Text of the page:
STINGING NETTLE PESTO + HOW TO PICK AND PREPARE NETTLES

So, how do you pick and prepare stinging nettles to transform them from those stinging plants you spent your whole childhood avoiding to green, super healthy and tasty food? It’s honestly not that hard.

Firstly, you will need something to pick them in. I used a 5L plastic bag but it would probably be better if you double it up since I still managed to get stung through the plastic. Then, a long sleeved top and gloves and you are set to go. Some people say that you can pick nettles without gloves, that it will stop hurting after a while. They lie. It hurts like hell. I switched over and used garden gloves with leather on the inside and they worked perfectly.

STINGING NETTLE PESTO + HOW TO PICK AND PREPARE NETTLES

The next step is to actually go and and pick some nettles. Try to choose the smaller plants since they are more tender (even if I don’t really feel the difference) and only pick the top leaves. Also, avoid plants that grow next to a heavily trafficked road or on contaminated soil (especially by nitric oxide). After picking the desired amount (keep in mind they reduce down to about 1/4 once cooked), leave the bag outside in the sun for an hour or so and all the bugs will crawl out of the bag.

STINGING NETTLE PESTO + HOW TO PICK AND PREPARE NETTLES

The next step is to prepare the nettles so they can be stored and used in cooking. Bring a large pot to a rapid boil and blanch the nettles for about 3-4 min. This will stop them from stinging and also destroy the formic acid in the nettles. Drain them and run them under cold water to stop the cooking process. When the nettles are completely cold, either use them in cooking right away or freeze them. I formed hand-sized ‘balls’ and froze them individually so I could get easy access to a smaller amount whenever I wanted.

STINGING NETTLE PESTO + HOW TO PICK AND PREPARE NETTLES

This recipe is perfect for using up those stinging nettles you so carefully picked and prepared. Perfect as a dressing for salads, together with pasta or maybe as a sauce to all of those BBQ that’s coming up.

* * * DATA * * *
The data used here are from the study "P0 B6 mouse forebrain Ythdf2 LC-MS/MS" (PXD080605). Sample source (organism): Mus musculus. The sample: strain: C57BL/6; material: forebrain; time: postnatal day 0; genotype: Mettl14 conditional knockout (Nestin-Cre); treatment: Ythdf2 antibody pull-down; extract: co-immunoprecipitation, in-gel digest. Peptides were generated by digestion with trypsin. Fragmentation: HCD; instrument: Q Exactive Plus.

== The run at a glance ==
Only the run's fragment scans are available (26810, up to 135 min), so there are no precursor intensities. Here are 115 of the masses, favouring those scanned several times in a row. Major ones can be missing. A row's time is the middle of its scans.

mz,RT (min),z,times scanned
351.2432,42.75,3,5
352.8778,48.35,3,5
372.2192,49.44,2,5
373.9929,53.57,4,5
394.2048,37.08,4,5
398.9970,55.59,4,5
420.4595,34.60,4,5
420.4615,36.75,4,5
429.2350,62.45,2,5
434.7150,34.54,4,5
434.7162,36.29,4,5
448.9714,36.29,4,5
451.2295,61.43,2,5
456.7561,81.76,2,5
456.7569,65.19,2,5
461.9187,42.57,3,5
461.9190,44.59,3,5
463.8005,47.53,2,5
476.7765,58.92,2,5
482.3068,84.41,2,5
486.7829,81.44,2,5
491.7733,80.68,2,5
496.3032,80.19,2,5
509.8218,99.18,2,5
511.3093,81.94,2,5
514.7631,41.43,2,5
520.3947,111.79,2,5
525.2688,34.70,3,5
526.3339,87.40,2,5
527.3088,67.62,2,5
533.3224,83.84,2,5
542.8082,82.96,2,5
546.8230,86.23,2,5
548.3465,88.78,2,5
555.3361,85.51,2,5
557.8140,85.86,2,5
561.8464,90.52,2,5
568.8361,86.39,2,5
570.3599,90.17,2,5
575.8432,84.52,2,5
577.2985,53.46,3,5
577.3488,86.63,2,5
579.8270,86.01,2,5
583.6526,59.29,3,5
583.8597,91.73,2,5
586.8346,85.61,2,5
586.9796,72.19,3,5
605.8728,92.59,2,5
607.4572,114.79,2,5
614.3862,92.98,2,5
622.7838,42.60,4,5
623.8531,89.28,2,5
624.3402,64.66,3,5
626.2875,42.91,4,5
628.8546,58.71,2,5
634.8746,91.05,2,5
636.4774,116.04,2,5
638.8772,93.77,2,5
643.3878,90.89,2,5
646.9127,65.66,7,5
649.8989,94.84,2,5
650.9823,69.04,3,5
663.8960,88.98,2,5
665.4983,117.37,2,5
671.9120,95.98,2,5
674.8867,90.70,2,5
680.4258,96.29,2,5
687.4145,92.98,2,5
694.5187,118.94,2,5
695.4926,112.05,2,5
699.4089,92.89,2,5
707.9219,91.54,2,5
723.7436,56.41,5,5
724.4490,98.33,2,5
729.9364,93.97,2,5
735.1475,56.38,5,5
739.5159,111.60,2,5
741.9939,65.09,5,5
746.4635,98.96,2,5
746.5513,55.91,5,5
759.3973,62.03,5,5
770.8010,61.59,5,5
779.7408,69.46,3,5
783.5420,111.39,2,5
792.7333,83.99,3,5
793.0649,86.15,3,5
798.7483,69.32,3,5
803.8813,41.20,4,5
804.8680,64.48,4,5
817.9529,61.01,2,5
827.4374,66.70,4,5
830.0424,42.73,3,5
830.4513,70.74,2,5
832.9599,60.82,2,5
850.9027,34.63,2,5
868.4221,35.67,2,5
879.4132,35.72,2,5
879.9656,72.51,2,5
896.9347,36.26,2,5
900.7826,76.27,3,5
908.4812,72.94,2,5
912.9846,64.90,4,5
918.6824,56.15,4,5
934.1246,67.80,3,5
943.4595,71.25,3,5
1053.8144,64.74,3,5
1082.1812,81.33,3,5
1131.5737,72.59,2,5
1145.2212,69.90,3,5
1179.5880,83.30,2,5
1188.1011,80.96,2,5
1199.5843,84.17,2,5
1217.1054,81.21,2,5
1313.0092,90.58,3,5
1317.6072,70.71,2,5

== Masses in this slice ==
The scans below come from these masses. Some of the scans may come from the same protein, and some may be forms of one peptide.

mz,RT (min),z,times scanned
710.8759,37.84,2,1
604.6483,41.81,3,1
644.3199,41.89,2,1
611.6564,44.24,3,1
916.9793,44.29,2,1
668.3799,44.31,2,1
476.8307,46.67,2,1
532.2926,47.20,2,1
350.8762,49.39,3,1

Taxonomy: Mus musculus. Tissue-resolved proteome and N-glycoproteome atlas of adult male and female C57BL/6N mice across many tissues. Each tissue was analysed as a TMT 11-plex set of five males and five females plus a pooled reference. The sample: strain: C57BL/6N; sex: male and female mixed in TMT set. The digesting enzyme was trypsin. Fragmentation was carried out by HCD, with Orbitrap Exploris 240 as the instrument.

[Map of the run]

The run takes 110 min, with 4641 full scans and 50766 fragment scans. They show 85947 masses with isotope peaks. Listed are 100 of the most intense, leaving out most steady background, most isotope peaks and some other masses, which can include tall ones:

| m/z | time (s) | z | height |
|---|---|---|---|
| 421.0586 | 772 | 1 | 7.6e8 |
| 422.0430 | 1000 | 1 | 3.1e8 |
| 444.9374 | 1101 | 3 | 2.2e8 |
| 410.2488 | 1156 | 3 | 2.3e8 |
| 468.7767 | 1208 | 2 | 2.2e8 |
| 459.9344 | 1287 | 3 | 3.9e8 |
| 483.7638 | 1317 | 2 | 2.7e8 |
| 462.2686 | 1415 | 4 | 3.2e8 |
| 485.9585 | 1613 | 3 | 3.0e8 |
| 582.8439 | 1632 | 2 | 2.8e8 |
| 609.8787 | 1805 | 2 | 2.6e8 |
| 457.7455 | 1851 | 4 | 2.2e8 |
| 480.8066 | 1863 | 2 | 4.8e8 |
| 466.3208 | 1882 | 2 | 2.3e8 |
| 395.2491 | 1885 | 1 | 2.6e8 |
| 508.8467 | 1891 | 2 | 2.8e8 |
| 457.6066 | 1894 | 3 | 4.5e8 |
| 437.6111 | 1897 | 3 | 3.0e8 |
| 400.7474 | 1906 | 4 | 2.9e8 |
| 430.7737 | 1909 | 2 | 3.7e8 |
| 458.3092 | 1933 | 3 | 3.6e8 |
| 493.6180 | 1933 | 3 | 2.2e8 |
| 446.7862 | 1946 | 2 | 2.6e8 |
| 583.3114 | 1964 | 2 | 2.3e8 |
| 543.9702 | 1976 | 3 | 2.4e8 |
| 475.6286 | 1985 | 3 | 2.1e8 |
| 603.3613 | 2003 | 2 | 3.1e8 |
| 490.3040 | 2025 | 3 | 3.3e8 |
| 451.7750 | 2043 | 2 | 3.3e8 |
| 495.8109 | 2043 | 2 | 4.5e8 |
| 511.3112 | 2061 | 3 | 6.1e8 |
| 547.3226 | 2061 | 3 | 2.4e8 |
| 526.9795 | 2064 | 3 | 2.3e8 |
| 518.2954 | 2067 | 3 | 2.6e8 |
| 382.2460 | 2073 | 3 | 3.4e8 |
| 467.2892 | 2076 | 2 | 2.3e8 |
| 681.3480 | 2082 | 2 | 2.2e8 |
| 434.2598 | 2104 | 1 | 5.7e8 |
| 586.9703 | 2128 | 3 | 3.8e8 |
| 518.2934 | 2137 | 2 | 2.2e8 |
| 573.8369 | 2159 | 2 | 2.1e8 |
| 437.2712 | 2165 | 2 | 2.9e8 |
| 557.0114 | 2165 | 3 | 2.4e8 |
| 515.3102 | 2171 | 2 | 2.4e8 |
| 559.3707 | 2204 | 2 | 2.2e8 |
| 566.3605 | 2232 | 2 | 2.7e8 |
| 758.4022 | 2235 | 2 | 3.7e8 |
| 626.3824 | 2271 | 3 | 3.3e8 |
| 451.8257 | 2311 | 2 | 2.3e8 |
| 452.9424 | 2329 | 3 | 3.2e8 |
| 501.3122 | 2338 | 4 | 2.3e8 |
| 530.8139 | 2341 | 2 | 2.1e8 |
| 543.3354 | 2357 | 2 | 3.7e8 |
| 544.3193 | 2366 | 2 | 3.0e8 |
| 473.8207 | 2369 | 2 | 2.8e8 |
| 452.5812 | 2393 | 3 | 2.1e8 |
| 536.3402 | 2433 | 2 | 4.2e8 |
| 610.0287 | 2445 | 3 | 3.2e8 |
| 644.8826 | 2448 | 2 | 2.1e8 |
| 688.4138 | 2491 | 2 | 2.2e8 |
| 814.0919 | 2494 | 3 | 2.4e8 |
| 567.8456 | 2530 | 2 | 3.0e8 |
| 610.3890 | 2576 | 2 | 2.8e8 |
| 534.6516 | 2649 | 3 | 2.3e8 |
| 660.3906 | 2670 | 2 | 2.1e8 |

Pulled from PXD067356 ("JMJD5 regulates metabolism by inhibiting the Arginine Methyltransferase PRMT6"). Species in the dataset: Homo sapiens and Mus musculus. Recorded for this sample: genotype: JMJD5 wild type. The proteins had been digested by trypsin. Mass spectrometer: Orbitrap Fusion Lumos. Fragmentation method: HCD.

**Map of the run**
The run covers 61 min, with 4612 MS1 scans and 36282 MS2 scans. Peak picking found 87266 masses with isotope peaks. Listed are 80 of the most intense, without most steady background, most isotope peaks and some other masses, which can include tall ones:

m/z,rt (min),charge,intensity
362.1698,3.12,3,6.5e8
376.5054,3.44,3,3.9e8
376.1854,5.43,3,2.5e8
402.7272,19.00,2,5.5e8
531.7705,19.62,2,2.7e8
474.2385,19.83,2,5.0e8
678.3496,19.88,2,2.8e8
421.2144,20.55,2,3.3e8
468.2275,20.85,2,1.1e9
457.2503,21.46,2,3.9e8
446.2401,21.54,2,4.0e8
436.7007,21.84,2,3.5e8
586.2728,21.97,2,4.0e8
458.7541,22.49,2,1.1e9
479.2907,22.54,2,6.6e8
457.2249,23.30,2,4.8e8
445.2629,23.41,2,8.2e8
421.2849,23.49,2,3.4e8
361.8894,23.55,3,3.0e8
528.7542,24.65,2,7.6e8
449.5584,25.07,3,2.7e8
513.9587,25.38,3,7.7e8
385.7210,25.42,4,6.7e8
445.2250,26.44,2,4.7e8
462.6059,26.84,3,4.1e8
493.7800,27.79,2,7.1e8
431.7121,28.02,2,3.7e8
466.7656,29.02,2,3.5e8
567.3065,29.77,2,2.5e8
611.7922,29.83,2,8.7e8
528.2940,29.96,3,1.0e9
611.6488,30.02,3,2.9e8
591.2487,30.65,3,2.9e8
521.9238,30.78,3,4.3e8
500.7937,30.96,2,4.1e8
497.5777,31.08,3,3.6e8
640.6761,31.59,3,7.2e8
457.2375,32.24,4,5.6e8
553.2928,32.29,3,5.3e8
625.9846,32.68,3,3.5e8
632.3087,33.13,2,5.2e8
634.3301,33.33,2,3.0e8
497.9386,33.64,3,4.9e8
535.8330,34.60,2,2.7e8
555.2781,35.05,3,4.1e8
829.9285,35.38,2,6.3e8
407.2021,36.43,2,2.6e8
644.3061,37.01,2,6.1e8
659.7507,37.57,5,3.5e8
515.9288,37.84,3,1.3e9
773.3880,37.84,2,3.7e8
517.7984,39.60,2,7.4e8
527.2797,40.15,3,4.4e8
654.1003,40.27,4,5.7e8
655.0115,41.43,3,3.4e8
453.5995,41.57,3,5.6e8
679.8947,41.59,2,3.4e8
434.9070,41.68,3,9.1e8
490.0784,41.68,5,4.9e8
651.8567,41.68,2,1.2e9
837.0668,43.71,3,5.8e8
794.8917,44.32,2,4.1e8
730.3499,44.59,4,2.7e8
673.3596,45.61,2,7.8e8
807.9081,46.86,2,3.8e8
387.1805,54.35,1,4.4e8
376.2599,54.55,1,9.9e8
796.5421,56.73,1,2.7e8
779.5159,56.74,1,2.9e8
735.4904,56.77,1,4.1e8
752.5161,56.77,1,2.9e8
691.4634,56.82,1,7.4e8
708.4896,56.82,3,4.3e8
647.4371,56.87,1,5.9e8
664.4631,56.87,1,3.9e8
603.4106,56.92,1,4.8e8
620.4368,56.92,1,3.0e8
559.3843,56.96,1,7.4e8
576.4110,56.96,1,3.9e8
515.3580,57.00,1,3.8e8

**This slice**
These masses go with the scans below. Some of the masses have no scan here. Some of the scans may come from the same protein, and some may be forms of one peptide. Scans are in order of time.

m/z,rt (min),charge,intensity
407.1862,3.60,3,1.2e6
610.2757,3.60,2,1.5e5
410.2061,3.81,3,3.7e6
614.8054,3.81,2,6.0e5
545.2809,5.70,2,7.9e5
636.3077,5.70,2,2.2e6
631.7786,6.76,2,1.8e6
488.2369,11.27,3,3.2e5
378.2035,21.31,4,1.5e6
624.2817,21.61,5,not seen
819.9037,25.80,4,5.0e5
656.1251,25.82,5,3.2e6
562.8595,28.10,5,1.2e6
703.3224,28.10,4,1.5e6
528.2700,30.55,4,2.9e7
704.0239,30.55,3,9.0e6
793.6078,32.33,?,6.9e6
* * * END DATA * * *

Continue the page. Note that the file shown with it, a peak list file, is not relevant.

Stinging nettle pesto

Ingredients;
2 ‘nettle-balls’
1/4 cup pumpkin seeds
1/4 cup parmesan cheese
1 clove of garlic
2 tbs lemon juice
1 tsp chiliflakes
1/2 cup good quality olive oil

Do this;
Blitz everything in a food processor into a smooth paste, start with a smaller amount of oil and add in more as you go along so you get the consistency you want. Store covered in the fridge for up to a week. 

Stinging nettle pesto

6 Comments Add yours

  1. A_Boleyn says:

    How hungry did our ancestors have to be before someone got the bright idea to pick and cook these? My mom told me about them cooking these in Europe during WW2.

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    1. Such an interesting thought, wonder how many that got stung on their tongue before realising they need to cook them first?! It’s a shame we don’t make use of all the edible things in our garden 🙂

      Liked by 1 person

      1. A_Boleyn says:

        A lot of us are city dwellers and finding a place where we can buy or harvest our own nettles, dandelions, mushrooms or morels, fiddleheads, etc is just not going to happen.

        My parents roasted chicory roots as a coffee substitute or extender during the hard times of the war (they lived in the former Yugoslavia) and when I told them about visiting New Orleans where chicory coffee and beignets are served to eager customers they shook their heads in amazement. 🙂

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      2. That is true, I’ve always been spoiled with having nature around the corner…
        Haha, what a wonderful thing – from survival to a ‘it-thing’. We could probably learn so much from people like your grandparents, I can’t even imagine those things they experienced and they must have so much knowledge about nature and survival. Its amazing.

        Liked by 1 person

  2. This is outstanding ! I am so fascinated with this. This is real, eating from the land, and I love it. Nature really has so much to offer, and you have found a way with nettles and it is sooooooo cool. Everything looks wonderful. Your pic is absolutely gorgeous. Now to find nettles and I will be making your meal for sure 🙂 You are a star !!! 🙂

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    1. You are just such a sweetheart! My dad told me about my grandma always making nettle soup and then I wanted to know what nettles tasted like. I also love being able to make use of the things already growing in the garden. So cheap and so tasty! Than you so much for lighten up my day! xx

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